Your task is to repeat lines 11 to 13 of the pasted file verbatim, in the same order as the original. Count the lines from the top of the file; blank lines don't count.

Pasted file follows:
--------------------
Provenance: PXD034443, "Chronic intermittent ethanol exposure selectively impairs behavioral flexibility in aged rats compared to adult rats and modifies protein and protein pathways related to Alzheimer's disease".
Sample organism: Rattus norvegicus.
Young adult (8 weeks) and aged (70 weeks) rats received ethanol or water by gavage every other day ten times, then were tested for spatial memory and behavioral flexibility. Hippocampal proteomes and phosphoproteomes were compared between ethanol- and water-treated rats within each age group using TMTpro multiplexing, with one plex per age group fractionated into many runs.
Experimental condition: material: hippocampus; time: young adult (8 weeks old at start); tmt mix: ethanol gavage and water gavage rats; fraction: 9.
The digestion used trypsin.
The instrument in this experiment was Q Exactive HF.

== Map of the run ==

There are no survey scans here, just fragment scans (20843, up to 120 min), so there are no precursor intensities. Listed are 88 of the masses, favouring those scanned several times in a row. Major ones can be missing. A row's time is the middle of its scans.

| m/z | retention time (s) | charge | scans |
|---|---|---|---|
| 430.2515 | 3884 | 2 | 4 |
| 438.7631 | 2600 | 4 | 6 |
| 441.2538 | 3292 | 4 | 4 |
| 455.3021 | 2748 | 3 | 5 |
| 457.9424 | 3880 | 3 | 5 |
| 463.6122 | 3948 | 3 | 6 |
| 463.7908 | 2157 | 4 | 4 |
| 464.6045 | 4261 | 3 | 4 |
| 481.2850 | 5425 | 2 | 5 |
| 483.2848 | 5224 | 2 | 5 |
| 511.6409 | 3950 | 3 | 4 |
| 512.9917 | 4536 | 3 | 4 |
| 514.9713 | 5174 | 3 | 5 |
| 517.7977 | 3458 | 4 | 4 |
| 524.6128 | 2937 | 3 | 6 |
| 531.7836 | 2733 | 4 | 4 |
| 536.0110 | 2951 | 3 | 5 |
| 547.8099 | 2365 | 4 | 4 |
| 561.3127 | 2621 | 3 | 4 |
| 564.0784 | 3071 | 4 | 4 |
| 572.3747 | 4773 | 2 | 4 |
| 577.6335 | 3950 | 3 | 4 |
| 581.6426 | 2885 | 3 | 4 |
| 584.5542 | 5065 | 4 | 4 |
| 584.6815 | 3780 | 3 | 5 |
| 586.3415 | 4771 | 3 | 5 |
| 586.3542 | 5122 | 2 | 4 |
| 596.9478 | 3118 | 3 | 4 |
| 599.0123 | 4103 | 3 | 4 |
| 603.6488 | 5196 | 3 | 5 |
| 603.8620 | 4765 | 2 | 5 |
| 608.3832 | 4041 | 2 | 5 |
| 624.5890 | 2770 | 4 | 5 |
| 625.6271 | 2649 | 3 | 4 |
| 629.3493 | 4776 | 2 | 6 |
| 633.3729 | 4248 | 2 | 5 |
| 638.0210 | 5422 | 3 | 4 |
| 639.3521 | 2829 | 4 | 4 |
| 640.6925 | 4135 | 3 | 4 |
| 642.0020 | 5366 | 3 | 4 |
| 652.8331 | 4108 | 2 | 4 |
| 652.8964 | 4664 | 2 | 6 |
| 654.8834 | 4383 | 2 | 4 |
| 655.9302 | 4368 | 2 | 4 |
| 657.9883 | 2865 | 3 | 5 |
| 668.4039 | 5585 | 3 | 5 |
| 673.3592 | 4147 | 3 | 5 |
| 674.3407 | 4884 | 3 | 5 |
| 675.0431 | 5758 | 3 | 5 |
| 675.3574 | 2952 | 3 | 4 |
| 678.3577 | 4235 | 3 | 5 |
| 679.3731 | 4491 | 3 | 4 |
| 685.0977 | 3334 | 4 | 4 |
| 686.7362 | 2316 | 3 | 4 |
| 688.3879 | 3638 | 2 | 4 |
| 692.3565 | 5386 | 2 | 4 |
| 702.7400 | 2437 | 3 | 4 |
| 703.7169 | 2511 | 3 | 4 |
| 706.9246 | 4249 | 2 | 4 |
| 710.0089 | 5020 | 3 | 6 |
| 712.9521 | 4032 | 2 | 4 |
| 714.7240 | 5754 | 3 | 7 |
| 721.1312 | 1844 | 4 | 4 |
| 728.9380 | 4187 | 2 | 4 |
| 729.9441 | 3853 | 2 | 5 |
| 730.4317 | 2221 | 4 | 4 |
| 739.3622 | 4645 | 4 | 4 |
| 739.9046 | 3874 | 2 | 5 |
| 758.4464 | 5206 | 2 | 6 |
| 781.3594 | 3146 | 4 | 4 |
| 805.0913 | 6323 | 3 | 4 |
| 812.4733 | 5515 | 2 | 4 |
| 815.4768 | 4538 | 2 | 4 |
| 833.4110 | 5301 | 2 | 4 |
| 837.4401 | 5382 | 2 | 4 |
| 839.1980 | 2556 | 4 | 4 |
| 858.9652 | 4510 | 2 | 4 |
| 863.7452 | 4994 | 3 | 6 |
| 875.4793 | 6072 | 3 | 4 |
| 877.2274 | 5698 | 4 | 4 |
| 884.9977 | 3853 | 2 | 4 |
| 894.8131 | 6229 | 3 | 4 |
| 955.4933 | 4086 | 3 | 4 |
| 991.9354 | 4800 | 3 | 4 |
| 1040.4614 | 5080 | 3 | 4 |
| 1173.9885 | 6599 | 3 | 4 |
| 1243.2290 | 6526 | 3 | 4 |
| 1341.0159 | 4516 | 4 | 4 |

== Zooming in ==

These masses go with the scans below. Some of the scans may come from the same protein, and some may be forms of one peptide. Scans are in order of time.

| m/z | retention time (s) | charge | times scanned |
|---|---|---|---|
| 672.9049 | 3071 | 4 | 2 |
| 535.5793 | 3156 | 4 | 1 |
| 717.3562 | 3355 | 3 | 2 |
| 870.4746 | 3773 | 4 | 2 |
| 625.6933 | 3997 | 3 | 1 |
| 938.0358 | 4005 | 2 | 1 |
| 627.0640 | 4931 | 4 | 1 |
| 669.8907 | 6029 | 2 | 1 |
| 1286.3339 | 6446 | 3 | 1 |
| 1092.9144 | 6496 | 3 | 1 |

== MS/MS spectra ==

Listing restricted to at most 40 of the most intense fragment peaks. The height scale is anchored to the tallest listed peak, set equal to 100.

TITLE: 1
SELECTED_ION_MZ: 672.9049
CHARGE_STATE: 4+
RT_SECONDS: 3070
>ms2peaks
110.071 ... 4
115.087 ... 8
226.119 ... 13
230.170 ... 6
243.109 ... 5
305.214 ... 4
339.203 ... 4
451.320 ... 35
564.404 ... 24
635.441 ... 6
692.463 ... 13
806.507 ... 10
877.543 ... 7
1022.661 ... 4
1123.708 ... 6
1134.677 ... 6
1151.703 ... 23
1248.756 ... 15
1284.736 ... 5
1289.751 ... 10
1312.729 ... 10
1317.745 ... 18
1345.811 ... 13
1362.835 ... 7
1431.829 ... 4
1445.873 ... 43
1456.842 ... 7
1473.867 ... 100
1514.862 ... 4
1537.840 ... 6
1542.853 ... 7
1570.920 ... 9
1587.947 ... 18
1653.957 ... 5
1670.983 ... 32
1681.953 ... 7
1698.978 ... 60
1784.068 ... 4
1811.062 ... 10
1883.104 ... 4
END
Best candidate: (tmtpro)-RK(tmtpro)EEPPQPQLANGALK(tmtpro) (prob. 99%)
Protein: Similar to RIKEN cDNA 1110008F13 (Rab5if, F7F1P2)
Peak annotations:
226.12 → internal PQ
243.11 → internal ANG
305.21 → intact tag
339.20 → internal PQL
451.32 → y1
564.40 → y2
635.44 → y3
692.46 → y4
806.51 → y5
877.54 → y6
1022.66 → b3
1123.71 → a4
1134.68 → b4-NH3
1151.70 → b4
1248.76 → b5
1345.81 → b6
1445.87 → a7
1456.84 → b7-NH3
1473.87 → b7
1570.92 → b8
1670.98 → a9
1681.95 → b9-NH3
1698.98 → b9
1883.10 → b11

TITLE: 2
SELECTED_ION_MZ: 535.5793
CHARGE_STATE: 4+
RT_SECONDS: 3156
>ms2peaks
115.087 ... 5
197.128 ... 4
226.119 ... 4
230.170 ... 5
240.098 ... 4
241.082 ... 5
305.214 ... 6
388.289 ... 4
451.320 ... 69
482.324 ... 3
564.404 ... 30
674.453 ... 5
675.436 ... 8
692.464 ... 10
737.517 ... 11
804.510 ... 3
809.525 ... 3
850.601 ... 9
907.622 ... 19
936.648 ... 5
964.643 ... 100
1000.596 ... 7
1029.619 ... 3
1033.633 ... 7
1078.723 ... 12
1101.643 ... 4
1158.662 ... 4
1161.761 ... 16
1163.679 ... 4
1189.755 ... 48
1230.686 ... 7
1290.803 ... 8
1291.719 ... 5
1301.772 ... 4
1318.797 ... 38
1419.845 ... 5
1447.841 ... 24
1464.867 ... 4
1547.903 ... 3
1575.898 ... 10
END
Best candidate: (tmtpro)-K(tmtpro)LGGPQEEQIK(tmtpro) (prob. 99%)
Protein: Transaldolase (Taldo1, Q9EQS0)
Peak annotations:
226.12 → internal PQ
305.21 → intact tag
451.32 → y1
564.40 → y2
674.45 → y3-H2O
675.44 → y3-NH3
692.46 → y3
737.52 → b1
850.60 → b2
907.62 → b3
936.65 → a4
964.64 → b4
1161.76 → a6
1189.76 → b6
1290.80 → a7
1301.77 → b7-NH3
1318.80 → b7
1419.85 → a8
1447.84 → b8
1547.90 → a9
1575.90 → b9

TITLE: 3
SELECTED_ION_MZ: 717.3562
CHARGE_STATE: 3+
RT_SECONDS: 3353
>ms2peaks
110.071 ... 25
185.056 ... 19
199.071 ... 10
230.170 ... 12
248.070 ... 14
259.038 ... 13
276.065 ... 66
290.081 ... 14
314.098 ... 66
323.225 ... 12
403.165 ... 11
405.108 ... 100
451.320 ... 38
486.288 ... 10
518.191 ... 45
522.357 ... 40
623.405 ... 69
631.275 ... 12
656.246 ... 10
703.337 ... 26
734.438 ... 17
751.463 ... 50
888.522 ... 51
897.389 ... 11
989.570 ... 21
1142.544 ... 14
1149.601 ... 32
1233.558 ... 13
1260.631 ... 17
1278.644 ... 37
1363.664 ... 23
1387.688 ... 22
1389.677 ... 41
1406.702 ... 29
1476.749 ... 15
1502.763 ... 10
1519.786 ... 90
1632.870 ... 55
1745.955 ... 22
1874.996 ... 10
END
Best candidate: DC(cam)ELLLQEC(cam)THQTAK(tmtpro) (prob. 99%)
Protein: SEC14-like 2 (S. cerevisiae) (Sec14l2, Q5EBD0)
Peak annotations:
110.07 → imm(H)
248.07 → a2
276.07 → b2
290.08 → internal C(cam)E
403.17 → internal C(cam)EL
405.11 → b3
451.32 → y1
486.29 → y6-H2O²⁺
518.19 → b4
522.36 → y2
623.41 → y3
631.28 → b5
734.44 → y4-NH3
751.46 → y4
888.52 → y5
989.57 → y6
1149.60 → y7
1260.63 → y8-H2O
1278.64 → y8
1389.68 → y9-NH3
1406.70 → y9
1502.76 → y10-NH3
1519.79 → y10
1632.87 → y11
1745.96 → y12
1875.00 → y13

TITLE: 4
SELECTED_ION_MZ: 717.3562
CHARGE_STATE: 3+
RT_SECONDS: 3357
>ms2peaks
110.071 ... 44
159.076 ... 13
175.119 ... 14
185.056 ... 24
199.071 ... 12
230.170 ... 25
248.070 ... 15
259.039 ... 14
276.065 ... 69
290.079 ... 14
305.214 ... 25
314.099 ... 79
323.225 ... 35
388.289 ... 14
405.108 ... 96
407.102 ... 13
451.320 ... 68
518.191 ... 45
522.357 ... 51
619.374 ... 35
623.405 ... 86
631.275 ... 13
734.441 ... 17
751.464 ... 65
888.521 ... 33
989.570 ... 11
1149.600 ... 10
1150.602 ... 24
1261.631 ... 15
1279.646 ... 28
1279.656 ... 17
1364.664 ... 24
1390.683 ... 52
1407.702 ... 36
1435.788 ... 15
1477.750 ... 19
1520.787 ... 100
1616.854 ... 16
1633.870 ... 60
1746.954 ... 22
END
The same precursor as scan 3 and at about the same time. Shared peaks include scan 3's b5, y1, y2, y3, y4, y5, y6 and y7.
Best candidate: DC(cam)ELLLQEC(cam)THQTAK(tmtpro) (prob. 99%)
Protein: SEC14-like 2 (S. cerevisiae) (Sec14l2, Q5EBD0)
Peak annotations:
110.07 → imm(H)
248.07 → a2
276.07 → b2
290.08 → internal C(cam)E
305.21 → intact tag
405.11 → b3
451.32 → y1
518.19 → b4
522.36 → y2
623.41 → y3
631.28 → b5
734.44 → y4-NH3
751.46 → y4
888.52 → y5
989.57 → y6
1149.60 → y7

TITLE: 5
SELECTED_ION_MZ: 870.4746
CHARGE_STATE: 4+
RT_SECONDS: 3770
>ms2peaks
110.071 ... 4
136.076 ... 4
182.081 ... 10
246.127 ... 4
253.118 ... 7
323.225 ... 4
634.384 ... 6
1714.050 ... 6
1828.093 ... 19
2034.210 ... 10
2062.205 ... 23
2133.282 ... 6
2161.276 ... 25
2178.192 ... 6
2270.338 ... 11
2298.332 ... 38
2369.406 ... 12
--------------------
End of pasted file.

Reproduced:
| 430.2515 | 3884 | 2 | 4 |
| 438.7631 | 2600 | 4 | 6 |
| 441.2538 | 3292 | 4 | 4 |